Insights and Ideas
December 28, 2022

How Water and Wastewater Utilities Can Proactively Track Emerging Contaminants

Karlin Danielsen, Emerging Contaminants Leader

Water and wastewater utilities have their work cut out for them when dealing with per- and polyfluoroalkyl substances, known as PFAS, as they strive to provide safe drinking and public water to communities without a defining federal regulation. PFAS are bioaccumulative, man-made chemicals that have been used globally in manufacturing, firefighting, and the creation of thousands of industrial consumer products. These compounds move easily throughout the water cycle and have been linked to adverse health effects. Although the U.S. Environmental Protection Agency issued a roadmap for dealing with PFAS in 2021, federal regulations don’t yet exist and some states have established regulations to fill the gap.

We sat down with OHM Advisors Technical Specialist Karlin Danielsen, the firm’s emerging contaminants team leader, to talk about how communities can proactively track PFAS sources to prepare for future regulations.

Q: Michigan was one of the first states to pass regulations for certain types of PFAS. How have you seen those regulations play out in their first few years?

A:  There are various state regulations in place for allowable levels of PFAS in drinking water, groundwater, wastewater (through Industrial Pretreatment Programs), biosolids from treatment plants and more. Committed state government teams, task forces and advisory panels continue working to develop a regulatory framework to manage all the ways PFAS are used and disposed of. It has been a long work in progress without guiding federal regulation and along the way communities have gained valuable experience that can benefit other water professionals.  

Q: You mentioned regulation of biosolids from wastewater treatment plants, which came a few years after Michigan implemented PFAS regulations through the IPP program. How are biosolids disposed of, and why is it important to measure their PFAS levels?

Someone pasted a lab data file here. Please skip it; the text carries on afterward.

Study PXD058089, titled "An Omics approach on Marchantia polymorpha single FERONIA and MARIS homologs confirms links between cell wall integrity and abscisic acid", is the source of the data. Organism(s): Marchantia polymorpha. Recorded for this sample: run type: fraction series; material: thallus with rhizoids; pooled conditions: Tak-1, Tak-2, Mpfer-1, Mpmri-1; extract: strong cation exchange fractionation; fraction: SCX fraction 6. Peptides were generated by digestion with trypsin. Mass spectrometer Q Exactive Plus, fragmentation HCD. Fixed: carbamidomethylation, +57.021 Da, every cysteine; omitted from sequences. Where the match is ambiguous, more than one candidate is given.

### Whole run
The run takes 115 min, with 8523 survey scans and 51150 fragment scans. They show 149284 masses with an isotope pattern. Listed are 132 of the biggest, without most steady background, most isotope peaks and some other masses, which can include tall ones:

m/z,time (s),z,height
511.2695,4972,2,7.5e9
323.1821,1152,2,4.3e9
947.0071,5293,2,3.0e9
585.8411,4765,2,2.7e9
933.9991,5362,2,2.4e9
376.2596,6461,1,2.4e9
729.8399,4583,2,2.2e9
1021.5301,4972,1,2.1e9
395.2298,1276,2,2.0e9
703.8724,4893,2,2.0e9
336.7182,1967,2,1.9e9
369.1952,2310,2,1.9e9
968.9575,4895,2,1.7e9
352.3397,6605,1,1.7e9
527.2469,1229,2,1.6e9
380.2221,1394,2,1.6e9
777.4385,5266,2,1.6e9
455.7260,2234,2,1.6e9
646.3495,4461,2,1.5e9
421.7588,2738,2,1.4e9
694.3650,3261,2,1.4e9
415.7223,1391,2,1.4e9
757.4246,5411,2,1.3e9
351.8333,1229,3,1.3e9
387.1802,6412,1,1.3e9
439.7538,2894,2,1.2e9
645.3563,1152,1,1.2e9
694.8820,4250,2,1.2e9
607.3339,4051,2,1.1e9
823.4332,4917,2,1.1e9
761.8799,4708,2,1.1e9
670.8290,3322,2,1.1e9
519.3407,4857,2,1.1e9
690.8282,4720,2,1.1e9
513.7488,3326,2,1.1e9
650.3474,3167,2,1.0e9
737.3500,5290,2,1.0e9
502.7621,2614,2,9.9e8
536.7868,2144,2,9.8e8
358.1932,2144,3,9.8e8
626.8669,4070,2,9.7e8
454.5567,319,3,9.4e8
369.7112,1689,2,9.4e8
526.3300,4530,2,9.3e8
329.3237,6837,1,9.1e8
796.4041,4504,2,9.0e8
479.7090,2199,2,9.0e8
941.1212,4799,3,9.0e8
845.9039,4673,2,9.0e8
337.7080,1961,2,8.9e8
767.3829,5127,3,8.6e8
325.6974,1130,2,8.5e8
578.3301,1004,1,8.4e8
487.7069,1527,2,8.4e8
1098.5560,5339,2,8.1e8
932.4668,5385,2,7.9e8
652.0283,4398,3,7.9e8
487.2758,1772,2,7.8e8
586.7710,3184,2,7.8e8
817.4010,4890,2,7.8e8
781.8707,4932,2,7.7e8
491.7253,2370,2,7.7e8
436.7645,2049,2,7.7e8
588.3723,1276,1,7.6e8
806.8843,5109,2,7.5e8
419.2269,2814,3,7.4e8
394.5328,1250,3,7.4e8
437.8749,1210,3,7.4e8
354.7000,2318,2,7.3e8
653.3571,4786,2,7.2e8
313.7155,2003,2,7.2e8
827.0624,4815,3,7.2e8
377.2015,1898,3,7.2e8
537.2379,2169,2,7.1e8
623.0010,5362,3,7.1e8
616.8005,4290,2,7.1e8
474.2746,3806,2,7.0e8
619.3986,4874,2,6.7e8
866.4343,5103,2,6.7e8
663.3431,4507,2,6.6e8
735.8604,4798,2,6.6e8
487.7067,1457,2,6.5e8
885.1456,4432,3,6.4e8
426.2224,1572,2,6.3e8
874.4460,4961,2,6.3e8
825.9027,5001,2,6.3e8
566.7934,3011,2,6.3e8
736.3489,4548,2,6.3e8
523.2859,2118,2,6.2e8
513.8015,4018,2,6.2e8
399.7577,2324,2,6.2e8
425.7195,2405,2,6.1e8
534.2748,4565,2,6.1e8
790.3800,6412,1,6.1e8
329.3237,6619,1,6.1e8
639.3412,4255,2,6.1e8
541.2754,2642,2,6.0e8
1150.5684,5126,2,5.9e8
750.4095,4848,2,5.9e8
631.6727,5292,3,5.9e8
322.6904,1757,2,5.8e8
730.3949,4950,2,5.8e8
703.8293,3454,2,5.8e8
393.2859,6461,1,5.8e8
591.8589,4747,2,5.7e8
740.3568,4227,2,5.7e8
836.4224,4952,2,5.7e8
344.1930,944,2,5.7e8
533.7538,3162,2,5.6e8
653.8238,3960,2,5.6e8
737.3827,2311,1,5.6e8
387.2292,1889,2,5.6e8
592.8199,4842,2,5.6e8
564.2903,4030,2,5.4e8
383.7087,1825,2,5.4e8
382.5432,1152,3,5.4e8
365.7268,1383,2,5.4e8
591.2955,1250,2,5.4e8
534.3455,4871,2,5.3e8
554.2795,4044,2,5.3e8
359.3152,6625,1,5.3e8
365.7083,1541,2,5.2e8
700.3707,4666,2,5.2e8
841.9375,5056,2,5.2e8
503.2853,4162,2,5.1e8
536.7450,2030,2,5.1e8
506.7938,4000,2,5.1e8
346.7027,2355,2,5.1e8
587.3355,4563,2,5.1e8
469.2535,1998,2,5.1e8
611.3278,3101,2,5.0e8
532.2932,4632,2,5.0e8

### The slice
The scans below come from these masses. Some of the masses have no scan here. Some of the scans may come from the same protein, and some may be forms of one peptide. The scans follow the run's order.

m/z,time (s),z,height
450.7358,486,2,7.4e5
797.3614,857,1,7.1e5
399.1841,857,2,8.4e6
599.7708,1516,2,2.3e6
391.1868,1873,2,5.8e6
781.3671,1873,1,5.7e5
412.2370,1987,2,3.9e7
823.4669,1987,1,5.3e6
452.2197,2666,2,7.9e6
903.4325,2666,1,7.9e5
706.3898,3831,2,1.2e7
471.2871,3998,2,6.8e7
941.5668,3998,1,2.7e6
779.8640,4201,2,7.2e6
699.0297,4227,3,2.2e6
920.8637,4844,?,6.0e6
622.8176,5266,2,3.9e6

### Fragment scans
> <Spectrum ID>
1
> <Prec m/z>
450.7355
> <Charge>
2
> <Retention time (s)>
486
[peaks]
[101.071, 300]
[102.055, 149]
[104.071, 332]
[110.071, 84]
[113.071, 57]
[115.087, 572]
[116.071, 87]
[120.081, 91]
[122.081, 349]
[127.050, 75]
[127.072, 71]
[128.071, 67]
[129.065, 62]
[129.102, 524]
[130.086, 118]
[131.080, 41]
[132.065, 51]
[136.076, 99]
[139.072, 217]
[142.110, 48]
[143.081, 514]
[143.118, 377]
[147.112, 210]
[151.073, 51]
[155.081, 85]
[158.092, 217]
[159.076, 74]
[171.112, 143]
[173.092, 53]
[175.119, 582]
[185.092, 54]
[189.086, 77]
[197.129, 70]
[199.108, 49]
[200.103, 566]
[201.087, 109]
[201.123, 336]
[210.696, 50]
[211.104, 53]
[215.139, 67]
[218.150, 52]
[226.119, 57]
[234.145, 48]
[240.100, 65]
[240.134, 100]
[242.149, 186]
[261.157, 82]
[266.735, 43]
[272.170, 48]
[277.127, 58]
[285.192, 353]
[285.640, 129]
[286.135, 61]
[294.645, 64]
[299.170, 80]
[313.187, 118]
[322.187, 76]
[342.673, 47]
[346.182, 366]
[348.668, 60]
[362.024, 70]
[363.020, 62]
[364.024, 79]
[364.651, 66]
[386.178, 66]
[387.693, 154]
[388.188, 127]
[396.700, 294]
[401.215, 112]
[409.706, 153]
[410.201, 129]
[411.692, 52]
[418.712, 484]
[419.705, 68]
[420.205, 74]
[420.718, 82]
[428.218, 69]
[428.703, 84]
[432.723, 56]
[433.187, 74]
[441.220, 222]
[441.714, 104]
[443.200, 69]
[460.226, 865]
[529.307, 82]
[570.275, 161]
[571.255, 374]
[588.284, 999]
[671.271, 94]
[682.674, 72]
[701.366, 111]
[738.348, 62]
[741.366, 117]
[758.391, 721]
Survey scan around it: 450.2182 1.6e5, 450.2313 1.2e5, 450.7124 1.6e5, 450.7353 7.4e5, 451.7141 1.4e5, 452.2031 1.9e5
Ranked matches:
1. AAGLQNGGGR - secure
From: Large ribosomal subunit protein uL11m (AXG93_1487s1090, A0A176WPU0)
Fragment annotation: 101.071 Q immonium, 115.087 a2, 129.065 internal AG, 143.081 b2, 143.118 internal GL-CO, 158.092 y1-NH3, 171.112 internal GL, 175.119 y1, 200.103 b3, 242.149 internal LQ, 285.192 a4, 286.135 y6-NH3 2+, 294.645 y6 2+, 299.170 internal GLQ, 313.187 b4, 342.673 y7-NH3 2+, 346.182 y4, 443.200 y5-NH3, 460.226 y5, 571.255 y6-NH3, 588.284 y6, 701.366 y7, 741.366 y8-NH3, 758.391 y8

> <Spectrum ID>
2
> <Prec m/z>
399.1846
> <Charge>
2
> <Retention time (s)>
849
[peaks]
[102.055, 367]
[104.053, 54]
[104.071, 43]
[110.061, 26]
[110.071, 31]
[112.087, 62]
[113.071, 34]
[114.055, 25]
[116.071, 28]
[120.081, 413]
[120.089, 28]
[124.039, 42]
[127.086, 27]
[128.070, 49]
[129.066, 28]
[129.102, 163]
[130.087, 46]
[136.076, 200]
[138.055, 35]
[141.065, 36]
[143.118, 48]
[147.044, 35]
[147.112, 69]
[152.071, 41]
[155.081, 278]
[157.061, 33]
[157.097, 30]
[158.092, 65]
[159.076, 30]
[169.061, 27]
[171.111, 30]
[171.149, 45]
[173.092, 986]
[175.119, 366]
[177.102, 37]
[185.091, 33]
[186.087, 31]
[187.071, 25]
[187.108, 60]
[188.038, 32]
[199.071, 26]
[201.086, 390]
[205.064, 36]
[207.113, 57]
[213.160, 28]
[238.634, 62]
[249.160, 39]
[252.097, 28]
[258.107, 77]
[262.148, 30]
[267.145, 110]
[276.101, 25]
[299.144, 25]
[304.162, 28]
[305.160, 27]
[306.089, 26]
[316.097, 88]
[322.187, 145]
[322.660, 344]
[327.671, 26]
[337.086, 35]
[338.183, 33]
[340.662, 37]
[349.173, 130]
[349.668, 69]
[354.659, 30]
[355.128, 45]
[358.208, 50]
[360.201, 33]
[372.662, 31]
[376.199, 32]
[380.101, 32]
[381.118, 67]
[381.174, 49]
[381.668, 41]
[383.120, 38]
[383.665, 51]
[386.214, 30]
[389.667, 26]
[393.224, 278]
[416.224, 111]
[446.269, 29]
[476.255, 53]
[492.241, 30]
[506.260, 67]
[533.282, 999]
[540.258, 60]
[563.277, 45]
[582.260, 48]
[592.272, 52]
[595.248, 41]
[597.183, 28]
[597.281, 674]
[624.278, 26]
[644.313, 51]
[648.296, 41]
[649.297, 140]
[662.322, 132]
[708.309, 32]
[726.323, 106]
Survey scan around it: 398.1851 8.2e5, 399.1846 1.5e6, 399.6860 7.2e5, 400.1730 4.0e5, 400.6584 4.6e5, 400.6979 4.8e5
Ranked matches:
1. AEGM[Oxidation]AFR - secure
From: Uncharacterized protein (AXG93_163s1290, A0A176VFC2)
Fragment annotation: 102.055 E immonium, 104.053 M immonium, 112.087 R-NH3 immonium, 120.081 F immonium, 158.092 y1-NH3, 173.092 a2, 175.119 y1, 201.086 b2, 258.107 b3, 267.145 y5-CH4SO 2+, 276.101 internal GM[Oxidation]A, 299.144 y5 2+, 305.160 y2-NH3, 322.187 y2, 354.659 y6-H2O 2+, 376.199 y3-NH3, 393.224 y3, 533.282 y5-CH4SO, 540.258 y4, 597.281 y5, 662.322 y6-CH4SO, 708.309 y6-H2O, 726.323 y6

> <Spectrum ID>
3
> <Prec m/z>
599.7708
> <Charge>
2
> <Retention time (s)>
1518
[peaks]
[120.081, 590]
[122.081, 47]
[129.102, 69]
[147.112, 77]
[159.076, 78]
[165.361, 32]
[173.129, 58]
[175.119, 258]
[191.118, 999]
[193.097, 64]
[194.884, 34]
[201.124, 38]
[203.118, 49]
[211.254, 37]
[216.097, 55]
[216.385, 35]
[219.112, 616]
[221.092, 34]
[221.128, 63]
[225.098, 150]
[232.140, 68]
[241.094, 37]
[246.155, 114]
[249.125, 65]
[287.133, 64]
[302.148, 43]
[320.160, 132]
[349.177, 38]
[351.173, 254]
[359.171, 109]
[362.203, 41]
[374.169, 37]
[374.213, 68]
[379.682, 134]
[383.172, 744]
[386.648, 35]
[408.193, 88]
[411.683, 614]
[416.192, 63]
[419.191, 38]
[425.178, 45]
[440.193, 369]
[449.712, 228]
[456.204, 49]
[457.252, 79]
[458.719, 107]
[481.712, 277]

A: Biosolids can be incinerated, landfilled or applied to agricultural fields. Land application of biosolids is the most affordable and sustainable form of disposal, and biosolids are a valuable resource since they provide nitrogen and phosphorus to crops. Unfortunately, PFAS preferentially adsorb to biosolids, so their presence in biosolids is the inevitable byproduct of widespread continued manufacturing use and disposal of PFAS chemicals in upstream sources.

The state of Michigan conducted studies of biosolids applied to farm fields and determined the range of PFAS concentrations that are protective of groundwater resources—and it’s important to make sure concentrations fall within the safe range. If concentrations fall outside the safe range, communities are forced to explore other and sometimes more expensive options for disposal.

Michigan’s approach to addressing PFAS in both wastewater and biosolids is to remove it at the source. Some communities have identified PFAS sources from their industrial manufacturers through the IPP program, but there are a lot of “mystery” sources.

Q: So, what happens in those cases? Is there a way treatment plants can proactively track a “mystery” PFAS source?

A: Definitely. That’s part of the work my team does with analysis of emerging contaminants for our clients. We use our experience to develop innovative and efficient approaches to source tracking. Our approaches combine flow analysis, mapping tools, patent review, site historical information and more to zero in on the most probable contaminant sources. 

Q: You and your team recently helped proactively identify mystery PFAS sources in biosolids at a wastewater treatment plant not subject to state IPP requirements. How did that evolve?

A: It was the clients who were proactive, which we’re always thrilled about! The study took place at the Walled Lake–Novi Wastewater Treatment Plant, operated by the Oakland County Water Resources Commissioner (WRC). The plant is a conventional activated sludge facility constructed in the early 1970s whose final discharged effluent ultimately flows to the Rouge River.